What do you like?

From Kumamoto Lesson Wiki
Jump to: navigation, search

Name of Teacher: Roland Carlos

Grade Level: Elementary School 1st-3rd grade

Textbook: Works well with Hi, Friends 1 – Lesson 5 (What do you like?) and Lesson 6 (What do you want?)

Goal: Get students comfortable with “What do you like?” and “I like …” (can also easily be used with the ‘want’ lesson)

Preparation: Picture cards (for words 1st-3rd graders know, which are usually colors, fruit, sports)

Class Time: 10-15 minutes

  • Vocab and Phrase Intro (5 minutes)

Start off by introducing the items that you want to like for the activity. You will probably want to stick with simple vocabulary, such as colors or fruit. However, use whatever works for the class.

After practicing a few words (probably no more than 6 are necessary for the activity), introduce the phrase “I like…” See if some students know what it means first (you’d be surprised!). More often than not you’ll need to tell them what the phrase means in Japanese. Have students repeat and mix it up using the vocab you introduced before. I also like to use words outside the introduced vocab here to show that students can use it to like things besides just fruit (character and anime names work best here, kids will be familiar with them and more often than not be excited to hear something they know).

By now the young kids may be getting a little antsy, so calm them down and let them know you have one more thing you want to teach them. Introduce “What do you like?”, telling the kids what it means and sounding out each word before doing the whole phrase. Let the kids know that they’ll need to say it properly for the next activity if they get lazy about repeating it after you.

  • Guessing Game (7 minutes)

Pick four of the picture vocab cards that you introduced and place each of them in a corner of the room. First close your eyes and let the kids run to whichever corner of the room they like. After they’ve selected a spot, have all the kids ask you together “What do you like?” Eyes still closed, say “I like…” with one of the four vocab cards. Students that are standing in the spot that you like are out. Repeat as needed until there is only one (or a certain number) left standing.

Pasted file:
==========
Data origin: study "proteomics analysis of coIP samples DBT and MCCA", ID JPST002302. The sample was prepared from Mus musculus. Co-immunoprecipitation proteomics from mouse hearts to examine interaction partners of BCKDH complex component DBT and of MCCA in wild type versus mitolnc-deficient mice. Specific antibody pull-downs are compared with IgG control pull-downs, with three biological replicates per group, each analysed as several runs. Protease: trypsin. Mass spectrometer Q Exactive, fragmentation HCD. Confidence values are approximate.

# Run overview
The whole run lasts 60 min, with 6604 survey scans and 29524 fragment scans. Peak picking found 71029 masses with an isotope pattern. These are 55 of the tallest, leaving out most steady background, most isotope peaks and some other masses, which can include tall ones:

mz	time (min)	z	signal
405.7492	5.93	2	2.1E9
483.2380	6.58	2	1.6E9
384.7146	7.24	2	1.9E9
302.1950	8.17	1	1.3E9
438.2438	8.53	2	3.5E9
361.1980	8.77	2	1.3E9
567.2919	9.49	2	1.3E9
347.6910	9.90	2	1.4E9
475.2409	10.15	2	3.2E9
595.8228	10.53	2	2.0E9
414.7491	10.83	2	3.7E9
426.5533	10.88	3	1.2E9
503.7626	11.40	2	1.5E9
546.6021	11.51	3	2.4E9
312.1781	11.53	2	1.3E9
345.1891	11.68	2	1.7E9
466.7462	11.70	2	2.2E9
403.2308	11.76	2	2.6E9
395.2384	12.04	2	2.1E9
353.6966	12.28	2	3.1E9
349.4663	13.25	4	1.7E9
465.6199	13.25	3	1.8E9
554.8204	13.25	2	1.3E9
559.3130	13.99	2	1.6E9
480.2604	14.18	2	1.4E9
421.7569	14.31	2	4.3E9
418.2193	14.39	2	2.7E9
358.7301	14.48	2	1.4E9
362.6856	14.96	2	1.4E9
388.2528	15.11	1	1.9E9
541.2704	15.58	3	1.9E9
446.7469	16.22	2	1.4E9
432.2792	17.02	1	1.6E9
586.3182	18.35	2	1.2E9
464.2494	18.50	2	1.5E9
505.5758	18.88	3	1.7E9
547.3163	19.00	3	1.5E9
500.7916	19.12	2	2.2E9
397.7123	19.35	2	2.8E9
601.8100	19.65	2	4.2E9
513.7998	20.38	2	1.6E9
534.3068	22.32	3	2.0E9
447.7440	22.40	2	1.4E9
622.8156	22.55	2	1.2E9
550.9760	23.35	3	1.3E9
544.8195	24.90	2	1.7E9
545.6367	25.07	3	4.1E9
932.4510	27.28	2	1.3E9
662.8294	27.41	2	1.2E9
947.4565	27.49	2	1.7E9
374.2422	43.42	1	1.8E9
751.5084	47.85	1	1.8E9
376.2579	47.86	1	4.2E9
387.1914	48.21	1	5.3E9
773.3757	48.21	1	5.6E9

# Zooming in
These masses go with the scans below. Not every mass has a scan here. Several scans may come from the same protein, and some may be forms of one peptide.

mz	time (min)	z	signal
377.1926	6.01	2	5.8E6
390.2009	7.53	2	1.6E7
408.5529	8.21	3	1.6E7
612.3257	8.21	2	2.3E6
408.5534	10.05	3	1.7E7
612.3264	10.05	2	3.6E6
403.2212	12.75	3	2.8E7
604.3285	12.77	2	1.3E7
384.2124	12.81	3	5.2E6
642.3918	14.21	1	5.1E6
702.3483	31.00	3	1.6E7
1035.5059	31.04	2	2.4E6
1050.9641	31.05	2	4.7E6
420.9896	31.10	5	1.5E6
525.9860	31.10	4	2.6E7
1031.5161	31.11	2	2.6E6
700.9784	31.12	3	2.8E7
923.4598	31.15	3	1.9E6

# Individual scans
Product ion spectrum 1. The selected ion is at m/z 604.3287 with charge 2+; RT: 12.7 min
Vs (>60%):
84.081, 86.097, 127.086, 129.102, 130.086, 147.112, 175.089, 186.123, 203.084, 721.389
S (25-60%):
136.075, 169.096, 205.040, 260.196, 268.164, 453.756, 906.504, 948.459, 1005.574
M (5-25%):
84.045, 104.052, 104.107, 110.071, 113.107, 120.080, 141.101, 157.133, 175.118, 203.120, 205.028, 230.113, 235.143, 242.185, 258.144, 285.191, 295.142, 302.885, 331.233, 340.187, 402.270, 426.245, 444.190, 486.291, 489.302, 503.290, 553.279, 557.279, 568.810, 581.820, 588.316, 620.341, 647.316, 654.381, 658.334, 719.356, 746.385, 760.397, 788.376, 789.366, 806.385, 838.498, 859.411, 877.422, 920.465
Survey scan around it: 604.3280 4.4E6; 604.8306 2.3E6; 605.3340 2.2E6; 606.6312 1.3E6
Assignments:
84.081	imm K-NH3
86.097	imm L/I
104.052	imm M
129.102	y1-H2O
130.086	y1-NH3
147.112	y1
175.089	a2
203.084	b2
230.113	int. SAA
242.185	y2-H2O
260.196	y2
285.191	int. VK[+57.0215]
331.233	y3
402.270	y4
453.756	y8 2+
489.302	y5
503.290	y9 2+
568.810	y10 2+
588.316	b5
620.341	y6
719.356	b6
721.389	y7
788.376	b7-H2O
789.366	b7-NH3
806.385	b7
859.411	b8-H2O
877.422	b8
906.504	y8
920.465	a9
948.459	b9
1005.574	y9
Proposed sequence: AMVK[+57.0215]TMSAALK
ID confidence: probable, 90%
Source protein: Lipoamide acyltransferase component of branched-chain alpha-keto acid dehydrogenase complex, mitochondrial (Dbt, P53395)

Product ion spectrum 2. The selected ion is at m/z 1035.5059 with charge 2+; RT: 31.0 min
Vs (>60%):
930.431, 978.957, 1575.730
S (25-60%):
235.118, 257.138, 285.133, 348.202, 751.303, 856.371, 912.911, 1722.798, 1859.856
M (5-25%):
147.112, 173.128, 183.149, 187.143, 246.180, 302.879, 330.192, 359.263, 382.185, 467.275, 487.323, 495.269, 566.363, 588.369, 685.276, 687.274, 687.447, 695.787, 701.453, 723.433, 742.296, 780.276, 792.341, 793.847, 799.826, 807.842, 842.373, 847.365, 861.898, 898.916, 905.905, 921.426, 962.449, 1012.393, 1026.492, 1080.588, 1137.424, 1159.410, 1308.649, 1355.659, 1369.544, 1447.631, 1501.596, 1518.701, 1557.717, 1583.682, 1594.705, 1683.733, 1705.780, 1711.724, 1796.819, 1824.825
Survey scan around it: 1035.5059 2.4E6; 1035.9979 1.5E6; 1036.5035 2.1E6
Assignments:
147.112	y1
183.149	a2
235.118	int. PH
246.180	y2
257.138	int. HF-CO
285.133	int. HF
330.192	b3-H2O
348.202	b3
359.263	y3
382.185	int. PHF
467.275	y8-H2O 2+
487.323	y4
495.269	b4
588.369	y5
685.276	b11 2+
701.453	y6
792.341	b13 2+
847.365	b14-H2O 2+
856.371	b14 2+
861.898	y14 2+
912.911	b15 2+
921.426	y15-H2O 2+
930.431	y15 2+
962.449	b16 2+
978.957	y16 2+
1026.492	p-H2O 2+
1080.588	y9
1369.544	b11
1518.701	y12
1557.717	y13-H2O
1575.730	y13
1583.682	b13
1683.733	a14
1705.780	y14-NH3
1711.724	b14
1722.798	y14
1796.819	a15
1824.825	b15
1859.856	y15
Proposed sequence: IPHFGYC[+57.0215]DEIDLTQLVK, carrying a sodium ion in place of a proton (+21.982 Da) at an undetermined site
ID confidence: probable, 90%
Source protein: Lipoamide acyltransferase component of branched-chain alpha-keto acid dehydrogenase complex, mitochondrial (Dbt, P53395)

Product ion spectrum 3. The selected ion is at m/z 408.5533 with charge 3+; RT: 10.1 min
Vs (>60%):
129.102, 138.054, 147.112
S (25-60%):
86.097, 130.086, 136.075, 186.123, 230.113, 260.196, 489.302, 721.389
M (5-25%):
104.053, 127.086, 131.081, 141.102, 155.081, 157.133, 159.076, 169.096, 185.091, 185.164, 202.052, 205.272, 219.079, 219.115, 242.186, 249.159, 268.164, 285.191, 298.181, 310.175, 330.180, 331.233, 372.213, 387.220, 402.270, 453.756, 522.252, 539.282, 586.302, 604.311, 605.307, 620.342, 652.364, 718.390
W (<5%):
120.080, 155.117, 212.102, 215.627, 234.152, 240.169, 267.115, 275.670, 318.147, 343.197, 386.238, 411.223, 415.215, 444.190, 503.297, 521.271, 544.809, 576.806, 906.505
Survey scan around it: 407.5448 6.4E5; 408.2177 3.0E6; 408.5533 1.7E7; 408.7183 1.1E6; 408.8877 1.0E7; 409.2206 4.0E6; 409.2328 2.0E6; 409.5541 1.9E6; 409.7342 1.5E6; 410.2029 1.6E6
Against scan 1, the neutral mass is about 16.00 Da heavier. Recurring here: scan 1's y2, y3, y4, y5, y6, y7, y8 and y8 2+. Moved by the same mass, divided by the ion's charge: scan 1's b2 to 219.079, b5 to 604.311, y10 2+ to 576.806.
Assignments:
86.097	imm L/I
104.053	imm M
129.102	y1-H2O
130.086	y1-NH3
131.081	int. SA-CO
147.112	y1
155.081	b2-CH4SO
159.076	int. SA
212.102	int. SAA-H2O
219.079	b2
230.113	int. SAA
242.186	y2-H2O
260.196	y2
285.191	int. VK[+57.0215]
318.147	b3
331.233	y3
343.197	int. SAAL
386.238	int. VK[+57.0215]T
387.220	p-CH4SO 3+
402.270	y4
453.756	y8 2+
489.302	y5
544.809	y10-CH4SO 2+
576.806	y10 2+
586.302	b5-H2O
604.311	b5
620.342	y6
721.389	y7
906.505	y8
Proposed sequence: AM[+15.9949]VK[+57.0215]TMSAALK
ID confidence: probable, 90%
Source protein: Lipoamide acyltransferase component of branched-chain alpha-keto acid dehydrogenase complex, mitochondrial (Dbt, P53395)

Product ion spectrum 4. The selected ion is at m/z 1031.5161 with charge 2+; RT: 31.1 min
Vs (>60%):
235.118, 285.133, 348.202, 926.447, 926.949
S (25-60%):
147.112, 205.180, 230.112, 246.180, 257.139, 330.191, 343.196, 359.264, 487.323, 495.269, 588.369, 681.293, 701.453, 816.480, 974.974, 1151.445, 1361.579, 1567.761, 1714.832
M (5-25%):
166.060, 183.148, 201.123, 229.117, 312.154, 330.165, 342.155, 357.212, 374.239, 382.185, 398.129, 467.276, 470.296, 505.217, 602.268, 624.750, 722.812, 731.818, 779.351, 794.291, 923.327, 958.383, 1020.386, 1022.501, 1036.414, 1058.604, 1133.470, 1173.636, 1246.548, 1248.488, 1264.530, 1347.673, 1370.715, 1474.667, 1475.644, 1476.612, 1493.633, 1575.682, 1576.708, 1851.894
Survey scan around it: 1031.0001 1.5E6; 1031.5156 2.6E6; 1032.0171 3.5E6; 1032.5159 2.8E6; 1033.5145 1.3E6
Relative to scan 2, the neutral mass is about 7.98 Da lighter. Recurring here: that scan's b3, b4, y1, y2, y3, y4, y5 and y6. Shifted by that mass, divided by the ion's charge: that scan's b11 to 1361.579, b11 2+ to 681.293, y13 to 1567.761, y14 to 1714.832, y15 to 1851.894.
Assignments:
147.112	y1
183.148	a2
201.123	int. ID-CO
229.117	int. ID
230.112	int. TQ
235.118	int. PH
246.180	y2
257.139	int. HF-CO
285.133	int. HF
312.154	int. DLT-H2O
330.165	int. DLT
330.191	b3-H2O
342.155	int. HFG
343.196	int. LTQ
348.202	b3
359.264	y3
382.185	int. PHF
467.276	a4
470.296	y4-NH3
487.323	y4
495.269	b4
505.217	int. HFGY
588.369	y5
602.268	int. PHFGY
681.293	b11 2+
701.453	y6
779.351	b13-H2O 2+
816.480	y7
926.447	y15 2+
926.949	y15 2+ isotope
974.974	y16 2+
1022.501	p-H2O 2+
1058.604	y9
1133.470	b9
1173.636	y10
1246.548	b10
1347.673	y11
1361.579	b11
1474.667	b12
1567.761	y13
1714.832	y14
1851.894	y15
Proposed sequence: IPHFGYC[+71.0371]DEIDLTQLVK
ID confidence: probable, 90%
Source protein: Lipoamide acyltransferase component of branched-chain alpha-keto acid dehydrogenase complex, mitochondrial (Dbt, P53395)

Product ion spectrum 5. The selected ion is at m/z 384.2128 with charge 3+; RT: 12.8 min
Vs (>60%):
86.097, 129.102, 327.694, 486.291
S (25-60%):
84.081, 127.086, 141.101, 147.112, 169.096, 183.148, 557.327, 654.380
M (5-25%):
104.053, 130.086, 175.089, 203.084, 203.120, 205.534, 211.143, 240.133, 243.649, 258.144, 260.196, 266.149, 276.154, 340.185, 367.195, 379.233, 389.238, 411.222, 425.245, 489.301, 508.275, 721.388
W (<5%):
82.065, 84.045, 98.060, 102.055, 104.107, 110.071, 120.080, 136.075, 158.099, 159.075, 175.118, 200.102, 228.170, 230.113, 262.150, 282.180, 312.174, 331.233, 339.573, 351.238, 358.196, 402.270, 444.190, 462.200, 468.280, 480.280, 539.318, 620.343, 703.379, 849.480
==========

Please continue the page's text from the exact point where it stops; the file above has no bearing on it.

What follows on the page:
There are a few variations on this game you could do. If you don’t like the idea of kids not participating once they are out, you can have them keep score instead and the kids that are not standing in the “liked” spot get one point. Highest point after a certain number of turns wins.

You can also have a student take your place in saying the “I like…” portion. However, I find students are usually more excited to be running around, so you can make the student who is “out” instead be the one who says “I like…” and rotate the role accordingly around the students (if there’s a group of students out, have them do janken to pick the next speaker).

While you can do this game in the opposite direction (students are out/get points if they stand at the liked spot), I find that it usually eliminates students too quickly or students lose interest quickly by not getting points.

I also like to ham it up a bit with the young kids by telling them to be quiet when they walk around from corner to corner, although you can easily tell where most kids are when they shout “What do you like?” regardless. Using this, you could set it up so no one is out/everyone get points.

  • Review (2-3 minutes)

Find out who the winner is (if you were keeping score) and reward accordingly. By now your kids will be pros at “What do you like” so review it one more time with them and be amazed by how much louder they say it this time. If you have a few minutes, try asking some of your more adventurous students what they like, having them use the “I like…” construction. More often than not kids will be worried because they can’t say what they like in English, but just say as long as they got “I like…” down, they can use Japanese for the liked item.